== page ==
URBANA — With corn being a critical U.S. crop expected to help feed livestock and people around the world and also be a source for the production of clean energy, plant breeders are continually seeking ways to make the plants more productive. To better understand the role corn roots play in this regard, an agricultural engineer and a crop scientist at the University of Illinois at Urbana-Champaign have teamed up to examine corn root complexity and how it impacts corn development.
“Corn root structure is very complex, and it is critical to the growth of the plant,” said Martin Bohn, U of I associate professor of crop sciences. “Only with an efficient and well-developed root system can the crop produce the high yields producers are looking for and meet world demand.”
Tony Grift, U of I associate professor of agricultural and biological engineering, is partnering with Bohn to examine corn root systems and to evaluate differences among corn genotypes. The team has developed innovative technology that uses high-resolution images of corn roots and statistical software to evaluate root complexity. The ‘softbox’ imaging tool they designed assures proper light penetration into the corn roots and automatically acquires six images per root at the click of a mouse button. These images are then analyzed using a statistical software program to generate a value for root complexity. The highly automated procedure stores the data in a library containing tens of thousands of images. This allows revisiting the imagery when new measurements or methods are developed.
“We define root complexity as the number of root branching points,” Bohn said. “For the human eye, it’s virtually impossible to meaningfully evaluate these differences in root systems. Very importantly, we are looking at the root structure of plants grown in actual soil in the field. Previous methods have examined the root complexity of plants grown in artificial environments, such as through hydroponics. The root systems we look at better represent what actually happens in the field.”
According to the researchers, a complex root structure could lead to a more productive plant. “Root systems with a greater number of branching points allow the plants to be more efficient at taking up water and nutrients from the soil,” Bohn said.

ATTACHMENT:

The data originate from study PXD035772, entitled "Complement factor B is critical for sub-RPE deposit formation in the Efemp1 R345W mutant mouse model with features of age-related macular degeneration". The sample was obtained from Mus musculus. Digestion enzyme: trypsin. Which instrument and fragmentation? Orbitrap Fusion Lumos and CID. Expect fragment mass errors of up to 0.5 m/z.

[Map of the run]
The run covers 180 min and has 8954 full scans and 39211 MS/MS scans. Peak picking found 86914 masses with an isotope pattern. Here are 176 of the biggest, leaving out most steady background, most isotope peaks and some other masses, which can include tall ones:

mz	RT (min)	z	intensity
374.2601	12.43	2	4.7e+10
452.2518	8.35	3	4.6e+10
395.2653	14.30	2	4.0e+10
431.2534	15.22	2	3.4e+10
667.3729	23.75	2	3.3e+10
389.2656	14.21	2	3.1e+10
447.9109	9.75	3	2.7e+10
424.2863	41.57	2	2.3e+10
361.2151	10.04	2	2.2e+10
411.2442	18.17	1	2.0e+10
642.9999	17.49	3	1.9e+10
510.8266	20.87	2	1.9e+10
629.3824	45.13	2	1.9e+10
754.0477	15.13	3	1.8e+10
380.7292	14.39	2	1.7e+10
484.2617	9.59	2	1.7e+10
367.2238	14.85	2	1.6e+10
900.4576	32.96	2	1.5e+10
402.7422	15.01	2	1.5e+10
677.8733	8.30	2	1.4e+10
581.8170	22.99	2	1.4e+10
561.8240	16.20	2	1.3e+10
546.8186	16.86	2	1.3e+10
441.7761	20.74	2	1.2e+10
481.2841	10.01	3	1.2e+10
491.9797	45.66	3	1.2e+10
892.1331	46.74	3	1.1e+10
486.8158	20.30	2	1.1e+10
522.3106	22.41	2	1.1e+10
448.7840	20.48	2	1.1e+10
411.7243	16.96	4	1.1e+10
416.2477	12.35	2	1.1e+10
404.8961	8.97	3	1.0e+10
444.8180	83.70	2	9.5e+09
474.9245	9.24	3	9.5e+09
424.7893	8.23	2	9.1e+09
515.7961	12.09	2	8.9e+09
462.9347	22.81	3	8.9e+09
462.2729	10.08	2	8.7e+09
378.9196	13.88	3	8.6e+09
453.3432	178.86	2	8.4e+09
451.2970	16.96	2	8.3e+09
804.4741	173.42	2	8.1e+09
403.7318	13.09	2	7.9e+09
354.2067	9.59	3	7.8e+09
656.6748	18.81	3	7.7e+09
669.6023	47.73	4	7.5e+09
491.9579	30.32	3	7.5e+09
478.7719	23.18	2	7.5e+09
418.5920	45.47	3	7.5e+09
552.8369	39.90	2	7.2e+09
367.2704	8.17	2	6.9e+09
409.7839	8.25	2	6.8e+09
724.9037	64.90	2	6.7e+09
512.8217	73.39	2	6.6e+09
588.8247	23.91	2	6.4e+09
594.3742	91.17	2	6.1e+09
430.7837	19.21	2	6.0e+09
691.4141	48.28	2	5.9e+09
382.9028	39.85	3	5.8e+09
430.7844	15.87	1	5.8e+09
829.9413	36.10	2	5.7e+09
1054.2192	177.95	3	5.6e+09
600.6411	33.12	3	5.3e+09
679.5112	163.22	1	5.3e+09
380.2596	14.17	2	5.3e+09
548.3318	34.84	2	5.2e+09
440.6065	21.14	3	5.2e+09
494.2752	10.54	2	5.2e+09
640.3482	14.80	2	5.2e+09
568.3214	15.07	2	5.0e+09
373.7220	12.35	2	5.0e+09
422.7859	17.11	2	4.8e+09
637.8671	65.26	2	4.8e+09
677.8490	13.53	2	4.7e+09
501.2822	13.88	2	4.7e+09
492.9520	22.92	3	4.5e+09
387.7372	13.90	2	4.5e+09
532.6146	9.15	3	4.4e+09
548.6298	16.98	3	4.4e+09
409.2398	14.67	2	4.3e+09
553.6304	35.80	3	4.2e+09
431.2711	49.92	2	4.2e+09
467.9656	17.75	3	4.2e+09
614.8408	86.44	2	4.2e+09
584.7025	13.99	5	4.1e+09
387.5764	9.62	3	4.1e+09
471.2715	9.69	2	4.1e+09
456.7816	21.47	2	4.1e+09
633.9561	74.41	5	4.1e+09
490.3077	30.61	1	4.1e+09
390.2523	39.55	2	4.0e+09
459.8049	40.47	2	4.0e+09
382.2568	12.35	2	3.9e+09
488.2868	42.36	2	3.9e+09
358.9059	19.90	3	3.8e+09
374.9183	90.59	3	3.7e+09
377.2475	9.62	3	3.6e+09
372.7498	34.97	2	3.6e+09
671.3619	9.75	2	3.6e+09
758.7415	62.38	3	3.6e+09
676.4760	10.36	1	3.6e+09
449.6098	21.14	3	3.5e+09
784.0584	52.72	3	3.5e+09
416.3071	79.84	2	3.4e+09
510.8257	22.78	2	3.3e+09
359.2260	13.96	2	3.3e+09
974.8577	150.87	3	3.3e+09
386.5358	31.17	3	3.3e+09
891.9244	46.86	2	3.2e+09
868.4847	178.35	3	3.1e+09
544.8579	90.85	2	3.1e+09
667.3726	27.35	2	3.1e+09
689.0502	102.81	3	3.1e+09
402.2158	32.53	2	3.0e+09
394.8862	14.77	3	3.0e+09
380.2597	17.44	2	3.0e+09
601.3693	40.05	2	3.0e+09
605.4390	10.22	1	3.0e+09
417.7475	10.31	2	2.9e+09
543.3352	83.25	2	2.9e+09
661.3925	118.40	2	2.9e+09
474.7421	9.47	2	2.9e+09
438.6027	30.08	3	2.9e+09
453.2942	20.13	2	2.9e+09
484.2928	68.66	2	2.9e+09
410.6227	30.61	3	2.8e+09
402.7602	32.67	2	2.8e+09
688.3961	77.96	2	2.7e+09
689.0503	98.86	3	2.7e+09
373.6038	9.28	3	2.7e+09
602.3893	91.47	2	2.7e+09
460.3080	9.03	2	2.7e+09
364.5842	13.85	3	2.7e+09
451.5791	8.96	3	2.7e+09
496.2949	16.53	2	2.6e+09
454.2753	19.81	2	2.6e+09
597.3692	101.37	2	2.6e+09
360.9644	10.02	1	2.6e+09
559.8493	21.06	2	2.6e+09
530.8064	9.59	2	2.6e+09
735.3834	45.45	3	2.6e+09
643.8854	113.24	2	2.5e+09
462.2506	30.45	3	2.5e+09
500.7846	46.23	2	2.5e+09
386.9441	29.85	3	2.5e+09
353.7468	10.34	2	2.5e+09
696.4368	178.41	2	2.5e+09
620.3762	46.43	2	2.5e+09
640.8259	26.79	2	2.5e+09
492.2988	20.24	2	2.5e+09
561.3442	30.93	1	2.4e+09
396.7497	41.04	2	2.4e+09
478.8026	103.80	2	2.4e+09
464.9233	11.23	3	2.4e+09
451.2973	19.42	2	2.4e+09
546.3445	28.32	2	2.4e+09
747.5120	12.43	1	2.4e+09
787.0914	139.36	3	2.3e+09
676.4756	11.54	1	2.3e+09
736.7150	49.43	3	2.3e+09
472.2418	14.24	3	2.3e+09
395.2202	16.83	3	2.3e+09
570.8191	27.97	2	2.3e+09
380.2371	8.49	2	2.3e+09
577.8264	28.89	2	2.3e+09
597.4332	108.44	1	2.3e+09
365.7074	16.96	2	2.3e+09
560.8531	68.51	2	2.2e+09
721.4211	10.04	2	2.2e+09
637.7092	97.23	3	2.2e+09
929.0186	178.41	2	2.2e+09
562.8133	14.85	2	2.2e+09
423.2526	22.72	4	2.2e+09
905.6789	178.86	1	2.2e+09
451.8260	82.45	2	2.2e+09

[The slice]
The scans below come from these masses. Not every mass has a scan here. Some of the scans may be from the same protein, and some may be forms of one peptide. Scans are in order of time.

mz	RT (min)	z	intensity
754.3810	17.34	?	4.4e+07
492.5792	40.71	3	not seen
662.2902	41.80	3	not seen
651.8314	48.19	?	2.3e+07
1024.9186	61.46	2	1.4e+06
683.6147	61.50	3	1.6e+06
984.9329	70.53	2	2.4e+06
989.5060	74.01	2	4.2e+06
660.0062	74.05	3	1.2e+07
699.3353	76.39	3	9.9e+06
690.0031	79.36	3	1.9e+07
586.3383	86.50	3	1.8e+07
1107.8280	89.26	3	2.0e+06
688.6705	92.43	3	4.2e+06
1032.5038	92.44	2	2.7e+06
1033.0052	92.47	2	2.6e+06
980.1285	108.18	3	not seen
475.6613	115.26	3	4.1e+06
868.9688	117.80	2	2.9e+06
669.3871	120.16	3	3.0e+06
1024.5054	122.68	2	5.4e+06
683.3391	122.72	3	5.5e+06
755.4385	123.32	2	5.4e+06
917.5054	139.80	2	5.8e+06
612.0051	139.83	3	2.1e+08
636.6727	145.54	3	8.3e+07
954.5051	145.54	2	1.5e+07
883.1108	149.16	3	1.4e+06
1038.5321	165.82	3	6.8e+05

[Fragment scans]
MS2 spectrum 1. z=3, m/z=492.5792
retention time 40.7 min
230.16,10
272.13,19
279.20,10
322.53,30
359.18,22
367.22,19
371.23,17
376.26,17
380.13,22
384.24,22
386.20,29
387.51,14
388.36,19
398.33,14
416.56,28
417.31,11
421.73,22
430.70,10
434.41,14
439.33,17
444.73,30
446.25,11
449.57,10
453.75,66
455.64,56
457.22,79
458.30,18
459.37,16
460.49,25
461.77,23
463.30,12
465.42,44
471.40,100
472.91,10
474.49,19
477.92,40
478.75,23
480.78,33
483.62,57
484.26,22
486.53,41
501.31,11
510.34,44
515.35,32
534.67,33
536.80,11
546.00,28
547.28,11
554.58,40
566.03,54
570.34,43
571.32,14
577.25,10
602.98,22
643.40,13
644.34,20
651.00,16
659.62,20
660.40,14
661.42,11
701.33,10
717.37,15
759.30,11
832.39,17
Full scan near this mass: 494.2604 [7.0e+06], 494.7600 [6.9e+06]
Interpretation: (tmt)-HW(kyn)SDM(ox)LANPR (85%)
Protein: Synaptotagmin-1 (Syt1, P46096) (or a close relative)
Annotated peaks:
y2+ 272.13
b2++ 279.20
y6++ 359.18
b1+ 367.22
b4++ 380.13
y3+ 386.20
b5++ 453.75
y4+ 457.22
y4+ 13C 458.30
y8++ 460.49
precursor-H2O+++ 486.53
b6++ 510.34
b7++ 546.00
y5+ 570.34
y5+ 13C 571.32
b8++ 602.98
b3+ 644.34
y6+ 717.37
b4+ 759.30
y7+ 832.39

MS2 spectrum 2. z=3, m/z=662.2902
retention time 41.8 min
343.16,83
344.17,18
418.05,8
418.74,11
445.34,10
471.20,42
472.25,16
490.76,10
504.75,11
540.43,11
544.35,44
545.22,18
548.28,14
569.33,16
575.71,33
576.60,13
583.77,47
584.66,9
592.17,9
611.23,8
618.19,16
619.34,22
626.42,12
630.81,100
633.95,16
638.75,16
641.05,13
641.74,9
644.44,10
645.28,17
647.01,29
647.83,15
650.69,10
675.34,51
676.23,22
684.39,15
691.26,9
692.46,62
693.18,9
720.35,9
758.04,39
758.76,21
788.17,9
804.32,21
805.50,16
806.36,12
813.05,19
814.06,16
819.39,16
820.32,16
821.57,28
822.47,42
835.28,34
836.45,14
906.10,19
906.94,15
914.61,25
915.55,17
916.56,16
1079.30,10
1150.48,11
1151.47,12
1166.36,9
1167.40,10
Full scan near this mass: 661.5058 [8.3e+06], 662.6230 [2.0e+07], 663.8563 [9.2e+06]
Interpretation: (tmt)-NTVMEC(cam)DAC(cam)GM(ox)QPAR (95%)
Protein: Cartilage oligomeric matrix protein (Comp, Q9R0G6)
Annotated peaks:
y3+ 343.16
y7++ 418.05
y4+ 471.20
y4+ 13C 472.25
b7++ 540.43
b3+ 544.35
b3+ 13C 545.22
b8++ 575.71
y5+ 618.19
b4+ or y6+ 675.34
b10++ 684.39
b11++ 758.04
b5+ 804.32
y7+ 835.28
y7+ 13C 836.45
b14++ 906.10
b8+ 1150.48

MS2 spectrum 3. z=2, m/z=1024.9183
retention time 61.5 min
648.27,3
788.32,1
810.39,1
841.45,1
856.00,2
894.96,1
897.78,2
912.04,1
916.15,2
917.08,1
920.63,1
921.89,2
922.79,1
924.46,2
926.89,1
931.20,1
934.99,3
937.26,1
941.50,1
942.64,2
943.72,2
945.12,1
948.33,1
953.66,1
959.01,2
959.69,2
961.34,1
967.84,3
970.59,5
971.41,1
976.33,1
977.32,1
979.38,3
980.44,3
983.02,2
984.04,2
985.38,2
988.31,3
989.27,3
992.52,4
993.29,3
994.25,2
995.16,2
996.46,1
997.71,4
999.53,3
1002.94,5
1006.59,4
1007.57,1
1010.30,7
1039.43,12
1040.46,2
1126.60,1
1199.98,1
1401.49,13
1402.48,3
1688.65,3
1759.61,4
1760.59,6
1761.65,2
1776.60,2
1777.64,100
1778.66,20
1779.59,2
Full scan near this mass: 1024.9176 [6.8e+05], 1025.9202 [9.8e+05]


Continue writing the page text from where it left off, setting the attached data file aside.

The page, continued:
The software analysis employed to evaluate the root systems uses fractal dimensions — a statistical evaluation of geometrical shapes — to provide an indirect estimate of the number of branching points. Not only does the analysis of the roots provide an estimate of root complexity, it also allows the researchers to correlate differences in the complexity of the root systems with the plants’ genetic makeup.
“We have found significant variation in the complexity of the root systems among various corn genotypes,” Bohn said. “We also discovered regions in the maize genome that are responsible for the inheritance of root complexity.”
These findings have allowed the researchers to identify variations in root systems due to the plant’s genetics, beyond the variations resulting from environmental factors such as weather, soil type, and available nutrients.
“With this new technology, we have found that more than half of the variation we observe for root complexity can be explained by genetic differences among plants,” Bohn said. “This is allowing us to separate corn genotypes and identify the genes responsible for the plant’s root structure.”
An important question is: how does root complexity transfer into productivity or how much complexity is really needed?
To unlock information regarding the importance of root complexity on plant performance, the researchers are looking at 10 to 15 above-ground traits of corn plants with varying root complexities. Traits being examined include plant architectural traits like leaf length and width, leaf angle, and yield components like number of ears, number of kernels per ear, and kernel weight. Efforts are also under way to expand the research initiative to determine if root complexity provides the plant with the ability to grow better under low nitrogen or drought conditions.
“We now have the technology, which includes both hardware and software, to study corn root complexity in a high-throughput manner and link this complexity to the genetics of the plant,” Bohn said. “We hope to uncover a wealth of important and useful information being stored in the corn plant’s roots.”
Funding for this research has been provided by Pioneer Hi-Bred International, Inc., Dow AgriSciences, and the U of I College of Agricultural, Consumer and Environmental Sciences (ACES).